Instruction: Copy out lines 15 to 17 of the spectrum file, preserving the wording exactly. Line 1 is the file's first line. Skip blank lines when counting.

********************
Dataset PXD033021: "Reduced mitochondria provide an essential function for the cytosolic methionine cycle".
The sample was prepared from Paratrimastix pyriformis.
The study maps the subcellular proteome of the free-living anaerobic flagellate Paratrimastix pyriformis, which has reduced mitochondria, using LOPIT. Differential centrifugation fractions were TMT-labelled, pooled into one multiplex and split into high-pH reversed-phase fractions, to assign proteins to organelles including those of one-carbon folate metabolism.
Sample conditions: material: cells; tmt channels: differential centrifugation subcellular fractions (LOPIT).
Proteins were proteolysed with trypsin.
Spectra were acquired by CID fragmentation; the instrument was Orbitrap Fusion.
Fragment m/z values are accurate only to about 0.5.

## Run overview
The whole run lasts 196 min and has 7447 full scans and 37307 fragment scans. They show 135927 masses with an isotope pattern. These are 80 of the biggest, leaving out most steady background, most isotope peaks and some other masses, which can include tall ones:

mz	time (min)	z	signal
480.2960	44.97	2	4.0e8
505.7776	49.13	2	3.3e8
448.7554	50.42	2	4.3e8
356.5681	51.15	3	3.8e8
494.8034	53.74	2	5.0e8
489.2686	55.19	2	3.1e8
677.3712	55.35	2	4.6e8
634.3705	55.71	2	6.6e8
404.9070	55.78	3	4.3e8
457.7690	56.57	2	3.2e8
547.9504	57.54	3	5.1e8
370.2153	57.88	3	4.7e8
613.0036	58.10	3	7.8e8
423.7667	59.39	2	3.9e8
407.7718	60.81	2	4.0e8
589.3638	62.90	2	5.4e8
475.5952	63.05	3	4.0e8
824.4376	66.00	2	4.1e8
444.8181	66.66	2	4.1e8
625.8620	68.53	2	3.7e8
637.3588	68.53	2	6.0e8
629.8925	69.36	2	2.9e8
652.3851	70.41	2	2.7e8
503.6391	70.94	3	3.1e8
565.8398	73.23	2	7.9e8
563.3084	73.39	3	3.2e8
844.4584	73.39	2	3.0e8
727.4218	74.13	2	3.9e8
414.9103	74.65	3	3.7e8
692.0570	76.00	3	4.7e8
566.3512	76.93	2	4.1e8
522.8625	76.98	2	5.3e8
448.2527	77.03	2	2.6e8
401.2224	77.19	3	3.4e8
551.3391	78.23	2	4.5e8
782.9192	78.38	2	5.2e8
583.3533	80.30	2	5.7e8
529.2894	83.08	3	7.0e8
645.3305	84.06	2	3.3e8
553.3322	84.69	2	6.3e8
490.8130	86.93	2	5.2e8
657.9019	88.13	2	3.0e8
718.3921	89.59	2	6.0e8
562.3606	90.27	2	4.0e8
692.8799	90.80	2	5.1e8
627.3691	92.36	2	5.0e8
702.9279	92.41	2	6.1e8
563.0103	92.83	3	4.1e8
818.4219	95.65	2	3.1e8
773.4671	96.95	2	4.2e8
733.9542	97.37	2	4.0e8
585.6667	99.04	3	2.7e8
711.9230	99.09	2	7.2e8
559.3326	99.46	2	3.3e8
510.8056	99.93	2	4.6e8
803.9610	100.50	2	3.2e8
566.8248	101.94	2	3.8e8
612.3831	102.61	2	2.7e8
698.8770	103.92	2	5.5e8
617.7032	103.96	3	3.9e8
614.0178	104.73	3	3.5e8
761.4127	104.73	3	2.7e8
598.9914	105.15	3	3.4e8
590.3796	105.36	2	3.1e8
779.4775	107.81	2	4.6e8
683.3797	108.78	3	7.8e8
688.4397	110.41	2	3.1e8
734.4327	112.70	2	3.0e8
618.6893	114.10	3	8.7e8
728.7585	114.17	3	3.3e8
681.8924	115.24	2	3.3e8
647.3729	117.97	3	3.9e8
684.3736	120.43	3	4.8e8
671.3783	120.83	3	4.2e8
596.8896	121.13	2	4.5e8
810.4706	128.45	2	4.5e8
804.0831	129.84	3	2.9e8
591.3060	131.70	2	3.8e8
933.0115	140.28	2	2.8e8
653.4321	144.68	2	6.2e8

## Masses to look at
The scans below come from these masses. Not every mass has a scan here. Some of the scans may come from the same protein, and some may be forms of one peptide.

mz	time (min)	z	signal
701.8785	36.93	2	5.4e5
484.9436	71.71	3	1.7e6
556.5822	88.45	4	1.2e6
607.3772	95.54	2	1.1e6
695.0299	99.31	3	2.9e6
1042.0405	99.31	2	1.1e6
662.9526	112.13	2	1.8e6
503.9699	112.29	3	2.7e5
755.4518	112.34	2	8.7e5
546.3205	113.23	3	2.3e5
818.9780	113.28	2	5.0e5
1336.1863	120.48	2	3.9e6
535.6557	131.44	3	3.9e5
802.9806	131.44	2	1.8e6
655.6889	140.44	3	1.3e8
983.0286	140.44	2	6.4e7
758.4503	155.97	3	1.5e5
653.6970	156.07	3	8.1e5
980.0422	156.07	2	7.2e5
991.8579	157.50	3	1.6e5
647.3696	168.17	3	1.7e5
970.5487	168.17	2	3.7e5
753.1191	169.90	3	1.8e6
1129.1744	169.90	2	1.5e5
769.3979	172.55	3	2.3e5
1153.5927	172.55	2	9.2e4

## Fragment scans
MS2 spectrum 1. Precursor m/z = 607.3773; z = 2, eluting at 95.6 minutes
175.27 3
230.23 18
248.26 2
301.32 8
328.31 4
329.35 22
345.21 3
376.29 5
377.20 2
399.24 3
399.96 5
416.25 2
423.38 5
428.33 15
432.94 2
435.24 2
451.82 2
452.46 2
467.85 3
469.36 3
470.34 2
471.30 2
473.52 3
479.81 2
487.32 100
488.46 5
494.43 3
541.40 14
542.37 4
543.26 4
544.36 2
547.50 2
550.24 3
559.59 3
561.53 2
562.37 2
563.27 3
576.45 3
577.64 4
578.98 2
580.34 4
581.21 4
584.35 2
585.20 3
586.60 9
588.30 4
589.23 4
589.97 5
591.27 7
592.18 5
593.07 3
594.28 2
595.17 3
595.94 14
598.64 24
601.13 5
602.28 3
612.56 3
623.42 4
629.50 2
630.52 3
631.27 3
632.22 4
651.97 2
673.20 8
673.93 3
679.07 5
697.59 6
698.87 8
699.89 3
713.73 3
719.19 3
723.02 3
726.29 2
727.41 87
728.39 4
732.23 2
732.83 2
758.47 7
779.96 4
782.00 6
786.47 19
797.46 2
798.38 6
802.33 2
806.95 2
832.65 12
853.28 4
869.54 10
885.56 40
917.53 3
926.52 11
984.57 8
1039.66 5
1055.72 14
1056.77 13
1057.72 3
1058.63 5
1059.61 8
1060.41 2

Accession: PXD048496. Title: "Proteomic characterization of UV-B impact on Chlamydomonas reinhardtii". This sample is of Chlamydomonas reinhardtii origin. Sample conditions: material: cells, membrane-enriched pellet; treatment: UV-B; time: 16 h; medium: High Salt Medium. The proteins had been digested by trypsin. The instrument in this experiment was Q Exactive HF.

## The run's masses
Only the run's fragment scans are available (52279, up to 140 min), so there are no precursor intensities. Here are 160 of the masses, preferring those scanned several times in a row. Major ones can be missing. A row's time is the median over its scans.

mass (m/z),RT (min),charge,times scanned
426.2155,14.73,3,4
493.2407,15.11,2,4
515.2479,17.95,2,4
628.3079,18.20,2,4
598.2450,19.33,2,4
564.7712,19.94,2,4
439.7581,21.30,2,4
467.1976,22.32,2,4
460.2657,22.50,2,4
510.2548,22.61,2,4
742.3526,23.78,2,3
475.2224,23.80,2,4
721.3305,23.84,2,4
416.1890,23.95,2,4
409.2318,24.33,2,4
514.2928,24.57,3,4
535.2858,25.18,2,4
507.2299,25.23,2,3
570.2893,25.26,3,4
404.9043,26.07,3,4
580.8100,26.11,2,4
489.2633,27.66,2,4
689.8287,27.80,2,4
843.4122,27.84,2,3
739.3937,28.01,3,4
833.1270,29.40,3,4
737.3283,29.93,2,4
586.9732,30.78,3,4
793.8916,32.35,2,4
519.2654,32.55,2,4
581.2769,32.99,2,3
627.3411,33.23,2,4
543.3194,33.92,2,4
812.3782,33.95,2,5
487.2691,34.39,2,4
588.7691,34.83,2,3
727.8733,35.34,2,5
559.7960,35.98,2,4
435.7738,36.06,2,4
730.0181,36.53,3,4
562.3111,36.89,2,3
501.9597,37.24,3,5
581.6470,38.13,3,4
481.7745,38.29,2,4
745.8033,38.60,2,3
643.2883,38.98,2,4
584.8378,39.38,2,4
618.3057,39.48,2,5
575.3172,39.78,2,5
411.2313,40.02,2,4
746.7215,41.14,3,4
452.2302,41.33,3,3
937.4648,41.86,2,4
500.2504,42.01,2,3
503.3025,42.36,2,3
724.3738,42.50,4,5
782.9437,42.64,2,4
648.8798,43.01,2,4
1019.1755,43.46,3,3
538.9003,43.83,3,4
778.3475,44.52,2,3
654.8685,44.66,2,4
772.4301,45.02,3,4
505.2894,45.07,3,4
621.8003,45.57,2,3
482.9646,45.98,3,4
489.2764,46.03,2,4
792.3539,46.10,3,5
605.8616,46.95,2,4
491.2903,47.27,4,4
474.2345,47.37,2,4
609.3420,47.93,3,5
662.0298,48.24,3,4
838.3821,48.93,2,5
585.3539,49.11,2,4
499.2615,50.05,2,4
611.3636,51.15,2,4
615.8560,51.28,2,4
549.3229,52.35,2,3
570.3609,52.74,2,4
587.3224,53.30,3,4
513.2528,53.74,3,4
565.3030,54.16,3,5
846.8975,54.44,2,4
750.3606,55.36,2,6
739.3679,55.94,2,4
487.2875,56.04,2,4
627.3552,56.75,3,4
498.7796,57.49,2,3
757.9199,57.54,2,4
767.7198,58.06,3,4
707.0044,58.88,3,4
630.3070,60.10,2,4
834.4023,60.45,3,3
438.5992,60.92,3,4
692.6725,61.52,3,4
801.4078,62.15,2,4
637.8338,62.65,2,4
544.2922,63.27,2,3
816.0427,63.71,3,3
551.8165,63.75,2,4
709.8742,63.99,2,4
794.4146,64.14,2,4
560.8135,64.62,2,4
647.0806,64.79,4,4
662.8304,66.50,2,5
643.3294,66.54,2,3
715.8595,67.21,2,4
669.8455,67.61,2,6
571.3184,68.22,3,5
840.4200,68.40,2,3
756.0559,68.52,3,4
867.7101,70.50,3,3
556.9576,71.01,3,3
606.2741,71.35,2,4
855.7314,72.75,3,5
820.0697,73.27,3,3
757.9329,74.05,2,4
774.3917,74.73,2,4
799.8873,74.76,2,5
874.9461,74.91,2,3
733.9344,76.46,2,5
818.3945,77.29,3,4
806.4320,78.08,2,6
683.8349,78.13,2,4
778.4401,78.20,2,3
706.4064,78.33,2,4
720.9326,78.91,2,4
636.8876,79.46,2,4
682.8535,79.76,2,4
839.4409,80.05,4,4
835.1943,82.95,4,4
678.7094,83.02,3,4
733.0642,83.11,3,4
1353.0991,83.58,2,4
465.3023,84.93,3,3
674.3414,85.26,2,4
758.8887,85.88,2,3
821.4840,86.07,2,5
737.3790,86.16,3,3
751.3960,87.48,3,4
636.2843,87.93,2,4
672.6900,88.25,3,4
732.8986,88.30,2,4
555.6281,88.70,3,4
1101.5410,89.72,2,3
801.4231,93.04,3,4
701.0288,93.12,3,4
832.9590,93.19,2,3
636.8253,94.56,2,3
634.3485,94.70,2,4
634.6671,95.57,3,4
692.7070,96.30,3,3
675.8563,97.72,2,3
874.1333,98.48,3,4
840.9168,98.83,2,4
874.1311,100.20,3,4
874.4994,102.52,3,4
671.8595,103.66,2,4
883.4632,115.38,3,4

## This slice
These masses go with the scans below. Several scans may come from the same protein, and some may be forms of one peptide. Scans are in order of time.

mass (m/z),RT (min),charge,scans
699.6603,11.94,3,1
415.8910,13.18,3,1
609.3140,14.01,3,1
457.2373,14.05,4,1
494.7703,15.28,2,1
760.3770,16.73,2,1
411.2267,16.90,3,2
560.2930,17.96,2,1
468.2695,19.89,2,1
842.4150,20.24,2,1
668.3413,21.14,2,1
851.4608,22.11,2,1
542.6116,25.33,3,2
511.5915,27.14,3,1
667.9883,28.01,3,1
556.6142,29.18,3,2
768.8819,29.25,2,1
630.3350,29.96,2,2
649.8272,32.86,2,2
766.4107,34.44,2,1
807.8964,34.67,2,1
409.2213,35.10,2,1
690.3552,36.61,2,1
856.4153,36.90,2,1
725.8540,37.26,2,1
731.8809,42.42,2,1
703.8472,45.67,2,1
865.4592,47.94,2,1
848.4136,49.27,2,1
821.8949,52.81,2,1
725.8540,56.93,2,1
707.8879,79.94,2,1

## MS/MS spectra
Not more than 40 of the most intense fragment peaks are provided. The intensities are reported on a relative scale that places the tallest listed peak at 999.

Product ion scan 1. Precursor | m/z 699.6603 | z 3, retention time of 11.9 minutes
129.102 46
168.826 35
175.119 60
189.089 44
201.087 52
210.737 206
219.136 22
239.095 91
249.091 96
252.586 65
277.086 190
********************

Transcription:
494.8034	53.74	2	5.0e8
489.2686	55.19	2	3.1e8
677.3712	55.35	2	4.6e8